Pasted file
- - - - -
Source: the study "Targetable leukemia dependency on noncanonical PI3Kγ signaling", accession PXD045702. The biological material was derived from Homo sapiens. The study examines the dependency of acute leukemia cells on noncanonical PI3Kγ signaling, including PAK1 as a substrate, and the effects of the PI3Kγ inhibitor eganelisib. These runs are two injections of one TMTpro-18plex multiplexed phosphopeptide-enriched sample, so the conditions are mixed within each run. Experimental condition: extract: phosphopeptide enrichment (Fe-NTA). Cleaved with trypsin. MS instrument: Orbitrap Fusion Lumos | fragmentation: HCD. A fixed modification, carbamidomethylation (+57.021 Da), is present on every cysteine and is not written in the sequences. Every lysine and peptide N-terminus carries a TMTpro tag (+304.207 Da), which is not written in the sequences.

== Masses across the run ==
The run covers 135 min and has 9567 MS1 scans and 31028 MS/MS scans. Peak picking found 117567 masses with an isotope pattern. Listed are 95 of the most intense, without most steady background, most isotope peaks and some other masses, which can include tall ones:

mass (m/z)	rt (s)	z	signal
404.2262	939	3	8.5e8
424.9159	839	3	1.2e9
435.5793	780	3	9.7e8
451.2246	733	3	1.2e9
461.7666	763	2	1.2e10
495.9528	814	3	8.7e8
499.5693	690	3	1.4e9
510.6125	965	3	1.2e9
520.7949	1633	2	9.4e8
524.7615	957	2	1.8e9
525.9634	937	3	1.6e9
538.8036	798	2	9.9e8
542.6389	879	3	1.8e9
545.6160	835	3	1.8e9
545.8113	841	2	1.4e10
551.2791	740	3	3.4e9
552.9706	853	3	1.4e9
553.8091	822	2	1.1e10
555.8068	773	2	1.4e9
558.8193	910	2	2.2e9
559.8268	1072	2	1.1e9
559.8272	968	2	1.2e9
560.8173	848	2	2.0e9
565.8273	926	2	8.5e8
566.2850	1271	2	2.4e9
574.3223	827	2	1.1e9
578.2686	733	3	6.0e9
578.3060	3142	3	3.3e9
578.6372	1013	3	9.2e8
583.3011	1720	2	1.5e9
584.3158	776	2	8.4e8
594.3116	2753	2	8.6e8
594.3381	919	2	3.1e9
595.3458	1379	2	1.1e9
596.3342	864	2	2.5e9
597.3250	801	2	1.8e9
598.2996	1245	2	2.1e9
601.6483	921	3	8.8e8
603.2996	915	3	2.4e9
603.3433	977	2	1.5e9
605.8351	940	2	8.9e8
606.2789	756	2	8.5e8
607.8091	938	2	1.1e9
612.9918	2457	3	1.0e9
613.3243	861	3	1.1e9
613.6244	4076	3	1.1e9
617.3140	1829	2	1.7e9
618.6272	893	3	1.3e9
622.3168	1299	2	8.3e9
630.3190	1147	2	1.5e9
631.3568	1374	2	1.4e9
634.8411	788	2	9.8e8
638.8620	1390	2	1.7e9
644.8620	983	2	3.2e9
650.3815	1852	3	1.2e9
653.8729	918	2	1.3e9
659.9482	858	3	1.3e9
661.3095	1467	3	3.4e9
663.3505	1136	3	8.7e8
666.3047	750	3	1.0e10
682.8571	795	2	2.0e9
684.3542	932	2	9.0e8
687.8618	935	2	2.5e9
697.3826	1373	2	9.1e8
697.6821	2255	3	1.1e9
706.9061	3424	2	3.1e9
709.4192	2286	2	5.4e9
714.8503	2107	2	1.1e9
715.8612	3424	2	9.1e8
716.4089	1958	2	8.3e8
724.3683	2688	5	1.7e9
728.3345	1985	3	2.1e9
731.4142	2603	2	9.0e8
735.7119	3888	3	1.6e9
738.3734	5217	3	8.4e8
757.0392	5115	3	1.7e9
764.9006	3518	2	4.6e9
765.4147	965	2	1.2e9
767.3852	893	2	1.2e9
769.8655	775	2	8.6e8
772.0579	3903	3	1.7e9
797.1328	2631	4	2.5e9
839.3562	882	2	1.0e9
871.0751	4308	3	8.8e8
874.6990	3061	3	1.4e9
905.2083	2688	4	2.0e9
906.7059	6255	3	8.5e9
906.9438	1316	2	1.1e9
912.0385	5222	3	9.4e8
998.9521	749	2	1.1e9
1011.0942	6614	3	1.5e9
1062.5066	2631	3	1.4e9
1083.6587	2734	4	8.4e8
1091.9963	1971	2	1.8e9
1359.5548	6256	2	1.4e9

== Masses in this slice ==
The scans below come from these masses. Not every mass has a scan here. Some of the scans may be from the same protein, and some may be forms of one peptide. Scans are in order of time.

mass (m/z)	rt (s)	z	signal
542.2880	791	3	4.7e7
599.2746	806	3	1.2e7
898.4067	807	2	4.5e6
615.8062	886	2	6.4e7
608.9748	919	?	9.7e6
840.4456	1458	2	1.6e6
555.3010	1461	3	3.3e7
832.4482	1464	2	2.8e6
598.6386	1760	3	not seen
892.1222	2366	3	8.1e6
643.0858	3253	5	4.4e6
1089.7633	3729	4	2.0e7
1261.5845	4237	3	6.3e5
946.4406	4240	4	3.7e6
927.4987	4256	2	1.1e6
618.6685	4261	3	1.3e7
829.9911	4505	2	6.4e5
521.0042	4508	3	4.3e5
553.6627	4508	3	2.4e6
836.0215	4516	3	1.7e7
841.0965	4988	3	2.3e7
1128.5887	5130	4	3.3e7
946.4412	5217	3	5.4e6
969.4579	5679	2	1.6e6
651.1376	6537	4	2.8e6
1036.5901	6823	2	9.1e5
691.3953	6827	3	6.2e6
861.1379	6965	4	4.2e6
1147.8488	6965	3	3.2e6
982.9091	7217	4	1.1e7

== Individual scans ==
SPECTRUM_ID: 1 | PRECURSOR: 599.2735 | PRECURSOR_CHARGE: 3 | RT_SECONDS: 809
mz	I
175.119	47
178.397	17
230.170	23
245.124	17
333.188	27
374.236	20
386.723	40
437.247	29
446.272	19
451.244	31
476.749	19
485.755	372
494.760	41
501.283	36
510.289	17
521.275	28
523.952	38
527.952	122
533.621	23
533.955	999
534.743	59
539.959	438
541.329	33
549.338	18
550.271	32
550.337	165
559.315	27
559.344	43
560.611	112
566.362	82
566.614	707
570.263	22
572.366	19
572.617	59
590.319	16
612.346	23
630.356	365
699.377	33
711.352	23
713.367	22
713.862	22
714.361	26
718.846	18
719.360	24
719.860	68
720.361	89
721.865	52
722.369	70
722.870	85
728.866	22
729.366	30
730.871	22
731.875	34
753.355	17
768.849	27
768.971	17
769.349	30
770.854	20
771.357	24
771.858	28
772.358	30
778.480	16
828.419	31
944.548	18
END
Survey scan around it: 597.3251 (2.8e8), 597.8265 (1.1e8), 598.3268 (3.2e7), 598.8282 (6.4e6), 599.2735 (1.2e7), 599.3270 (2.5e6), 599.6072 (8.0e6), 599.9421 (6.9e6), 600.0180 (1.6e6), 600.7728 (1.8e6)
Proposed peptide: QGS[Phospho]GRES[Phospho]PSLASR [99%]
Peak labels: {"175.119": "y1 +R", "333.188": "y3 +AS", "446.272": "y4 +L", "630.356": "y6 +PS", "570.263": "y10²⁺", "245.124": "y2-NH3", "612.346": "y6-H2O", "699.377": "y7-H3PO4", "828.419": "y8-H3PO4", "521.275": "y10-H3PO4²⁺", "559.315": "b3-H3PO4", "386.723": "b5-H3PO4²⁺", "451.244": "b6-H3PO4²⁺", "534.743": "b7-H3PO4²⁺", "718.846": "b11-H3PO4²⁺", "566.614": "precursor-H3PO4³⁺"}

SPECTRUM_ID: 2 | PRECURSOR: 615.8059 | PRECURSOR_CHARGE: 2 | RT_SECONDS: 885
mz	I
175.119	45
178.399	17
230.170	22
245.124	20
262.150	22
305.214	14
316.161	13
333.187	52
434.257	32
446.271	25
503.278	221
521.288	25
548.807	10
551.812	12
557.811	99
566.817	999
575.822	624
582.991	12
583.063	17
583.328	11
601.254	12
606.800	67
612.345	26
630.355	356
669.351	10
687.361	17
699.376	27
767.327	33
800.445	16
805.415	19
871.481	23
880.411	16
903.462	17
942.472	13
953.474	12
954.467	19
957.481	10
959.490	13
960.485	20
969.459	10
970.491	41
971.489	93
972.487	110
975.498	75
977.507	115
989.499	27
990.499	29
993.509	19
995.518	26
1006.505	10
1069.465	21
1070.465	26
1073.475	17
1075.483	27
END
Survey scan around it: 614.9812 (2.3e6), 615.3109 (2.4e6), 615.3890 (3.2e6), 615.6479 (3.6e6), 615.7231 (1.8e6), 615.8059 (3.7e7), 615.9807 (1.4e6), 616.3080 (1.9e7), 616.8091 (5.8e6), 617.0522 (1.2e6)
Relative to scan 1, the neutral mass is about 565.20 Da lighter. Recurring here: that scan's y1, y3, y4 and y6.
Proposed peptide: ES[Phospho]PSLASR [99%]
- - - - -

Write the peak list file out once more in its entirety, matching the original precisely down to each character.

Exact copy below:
Source: the study "Targetable leukemia dependency on noncanonical PI3Kγ signaling", accession PXD045702. The biological material was derived from Homo sapiens. The study examines the dependency of acute leukemia cells on noncanonical PI3Kγ signaling, including PAK1 as a substrate, and the effects of the PI3Kγ inhibitor eganelisib. These runs are two injections of one TMTpro-18plex multiplexed phosphopeptide-enriched sample, so the conditions are mixed within each run. Experimental condition: extract: phosphopeptide enrichment (Fe-NTA). Cleaved with trypsin. MS instrument: Orbitrap Fusion Lumos | fragmentation: HCD. A fixed modification, carbamidomethylation (+57.021 Da), is present on every cysteine and is not written in the sequences. Every lysine and peptide N-terminus carries a TMTpro tag (+304.207 Da), which is not written in the sequences.

== Masses across the run ==
The run covers 135 min and has 9567 MS1 scans and 31028 MS/MS scans. Peak picking found 117567 masses with an isotope pattern. Listed are 95 of the most intense, without most steady background, most isotope peaks and some other masses, which can include tall ones:

mass (m/z)	rt (s)	z	signal
404.2262	939	3	8.5e8
424.9159	839	3	1.2e9
435.5793	780	3	9.7e8
451.2246	733	3	1.2e9
461.7666	763	2	1.2e10
495.9528	814	3	8.7e8
499.5693	690	3	1.4e9
510.6125	965	3	1.2e9
520.7949	1633	2	9.4e8
524.7615	957	2	1.8e9
525.9634	937	3	1.6e9
538.8036	798	2	9.9e8
542.6389	879	3	1.8e9
545.6160	835	3	1.8e9
545.8113	841	2	1.4e10
551.2791	740	3	3.4e9
552.9706	853	3	1.4e9
553.8091	822	2	1.1e10
555.8068	773	2	1.4e9
558.8193	910	2	2.2e9
559.8268	1072	2	1.1e9
559.8272	968	2	1.2e9
560.8173	848	2	2.0e9
565.8273	926	2	8.5e8
566.2850	1271	2	2.4e9
574.3223	827	2	1.1e9
578.2686	733	3	6.0e9
578.3060	3142	3	3.3e9
578.6372	1013	3	9.2e8
583.3011	1720	2	1.5e9
584.3158	776	2	8.4e8
594.3116	2753	2	8.6e8
594.3381	919	2	3.1e9
595.3458	1379	2	1.1e9
596.3342	864	2	2.5e9
597.3250	801	2	1.8e9
598.2996	1245	2	2.1e9
601.6483	921	3	8.8e8
603.2996	915	3	2.4e9
603.3433	977	2	1.5e9
605.8351	940	2	8.9e8
606.2789	756	2	8.5e8
607.8091	938	2	1.1e9
612.9918	2457	3	1.0e9
613.3243	861	3	1.1e9
613.6244	4076	3	1.1e9
617.3140	1829	2	1.7e9
618.6272	893	3	1.3e9
622.3168	1299	2	8.3e9
630.3190	1147	2	1.5e9
631.3568	1374	2	1.4e9
634.8411	788	2	9.8e8
638.8620	1390	2	1.7e9
644.8620	983	2	3.2e9
650.3815	1852	3	1.2e9
653.8729	918	2	1.3e9
659.9482	858	3	1.3e9
661.3095	1467	3	3.4e9
663.3505	1136	3	8.7e8
666.3047	750	3	1.0e10
682.8571	795	2	2.0e9
684.3542	932	2	9.0e8
687.8618	935	2	2.5e9
697.3826	1373	2	9.1e8
697.6821	2255	3	1.1e9
706.9061	3424	2	3.1e9
709.4192	2286	2	5.4e9
714.8503	2107	2	1.1e9
715.8612	3424	2	9.1e8
716.4089	1958	2	8.3e8
724.3683	2688	5	1.7e9
728.3345	1985	3	2.1e9
731.4142	2603	2	9.0e8
735.7119	3888	3	1.6e9
738.3734	5217	3	8.4e8
757.0392	5115	3	1.7e9
764.9006	3518	2	4.6e9
765.4147	965	2	1.2e9
767.3852	893	2	1.2e9
769.8655	775	2	8.6e8
772.0579	3903	3	1.7e9
797.1328	2631	4	2.5e9
839.3562	882	2	1.0e9
871.0751	4308	3	8.8e8
874.6990	3061	3	1.4e9
905.2083	2688	4	2.0e9
906.7059	6255	3	8.5e9
906.9438	1316	2	1.1e9
912.0385	5222	3	9.4e8
998.9521	749	2	1.1e9
1011.0942	6614	3	1.5e9
1062.5066	2631	3	1.4e9
1083.6587	2734	4	8.4e8
1091.9963	1971	2	1.8e9
1359.5548	6256	2	1.4e9

== Masses in this slice ==
The scans below come from these masses. Not every mass has a scan here. Some of the scans may be from the same protein, and some may be forms of one peptide. Scans are in order of time.

mass (m/z)	rt (s)	z	signal
542.2880	791	3	4.7e7
599.2746	806	3	1.2e7
898.4067	807	2	4.5e6
615.8062	886	2	6.4e7
608.9748	919	?	9.7e6
840.4456	1458	2	1.6e6
555.3010	1461	3	3.3e7
832.4482	1464	2	2.8e6
598.6386	1760	3	not seen
892.1222	2366	3	8.1e6
643.0858	3253	5	4.4e6
1089.7633	3729	4	2.0e7
1261.5845	4237	3	6.3e5
946.4406	4240	4	3.7e6
927.4987	4256	2	1.1e6
618.6685	4261	3	1.3e7
829.9911	4505	2	6.4e5
521.0042	4508	3	4.3e5
553.6627	4508	3	2.4e6
836.0215	4516	3	1.7e7
841.0965	4988	3	2.3e7
1128.5887	5130	4	3.3e7
946.4412	5217	3	5.4e6
969.4579	5679	2	1.6e6
651.1376	6537	4	2.8e6
1036.5901	6823	2	9.1e5
691.3953	6827	3	6.2e6
861.1379	6965	4	4.2e6
1147.8488	6965	3	3.2e6
982.9091	7217	4	1.1e7

== Individual scans ==
SPECTRUM_ID: 1 | PRECURSOR: 599.2735 | PRECURSOR_CHARGE: 3 | RT_SECONDS: 809
mz	I
175.119	47
178.397	17
230.170	23
245.124	17
333.188	27
374.236	20
386.723	40
437.247	29
446.272	19
451.244	31
476.749	19
485.755	372
494.760	41
501.283	36
510.289	17
521.275	28
523.952	38
527.952	122
533.621	23
533.955	999
534.743	59
539.959	438
541.329	33
549.338	18
550.271	32
550.337	165
559.315	27
559.344	43
560.611	112
566.362	82
566.614	707
570.263	22
572.366	19
572.617	59
590.319	16
612.346	23
630.356	365
699.377	33
711.352	23
713.367	22
713.862	22
714.361	26
718.846	18
719.360	24
719.860	68
720.361	89
721.865	52
722.369	70
722.870	85
728.866	22
729.366	30
730.871	22
731.875	34
753.355	17
768.849	27
768.971	17
769.349	30
770.854	20
771.357	24
771.858	28
772.358	30
778.480	16
828.419	31
944.548	18
END
Survey scan around it: 597.3251 (2.8e8), 597.8265 (1.1e8), 598.3268 (3.2e7), 598.8282 (6.4e6), 599.2735 (1.2e7), 599.3270 (2.5e6), 599.6072 (8.0e6), 599.9421 (6.9e6), 600.0180 (1.6e6), 600.7728 (1.8e6)
Proposed peptide: QGS[Phospho]GRES[Phospho]PSLASR [99%]
Peak labels: {"175.119": "y1 +R", "333.188": "y3 +AS", "446.272": "y4 +L", "630.356": "y6 +PS", "570.263": "y10²⁺", "245.124": "y2-NH3", "612.346": "y6-H2O", "699.377": "y7-H3PO4", "828.419": "y8-H3PO4", "521.275": "y10-H3PO4²⁺", "559.315": "b3-H3PO4", "386.723": "b5-H3PO4²⁺", "451.244": "b6-H3PO4²⁺", "534.743": "b7-H3PO4²⁺", "718.846": "b11-H3PO4²⁺", "566.614": "precursor-H3PO4³⁺"}

SPECTRUM_ID: 2 | PRECURSOR: 615.8059 | PRECURSOR_CHARGE: 2 | RT_SECONDS: 885
mz	I
175.119	45
178.399	17
230.170	22
245.124	20
262.150	22
305.214	14
316.161	13
333.187	52
434.257	32
446.271	25
503.278	221
521.288	25
548.807	10
551.812	12
557.811	99
566.817	999
575.822	624
582.991	12
583.063	17
583.328	11
601.254	12
606.800	67
612.345	26
630.355	356
669.351	10
687.361	17
699.376	27
767.327	33
800.445	16
805.415	19
871.481	23
880.411	16
903.462	17
942.472	13
953.474	12
954.467	19
957.481	10
959.490	13
960.485	20
969.459	10
970.491	41
971.489	93
972.487	110
975.498	75
977.507	115
989.499	27
990.499	29
993.509	19
995.518	26
1006.505	10
1069.465	21
1070.465	26
1073.475	17
1075.483	27
END
Survey scan around it: 614.9812 (2.3e6), 615.3109 (2.4e6), 615.3890 (3.2e6), 615.6479 (3.6e6), 615.7231 (1.8e6), 615.8059 (3.7e7), 615.9807 (1.4e6), 616.3080 (1.9e7), 616.8091 (5.8e6), 617.0522 (1.2e6)
Relative to scan 1, the neutral mass is about 565.20 Da lighter. Recurring here: that scan's y1, y3, y4 and y6.
Proposed peptide: ES[Phospho]PSLASR [99%]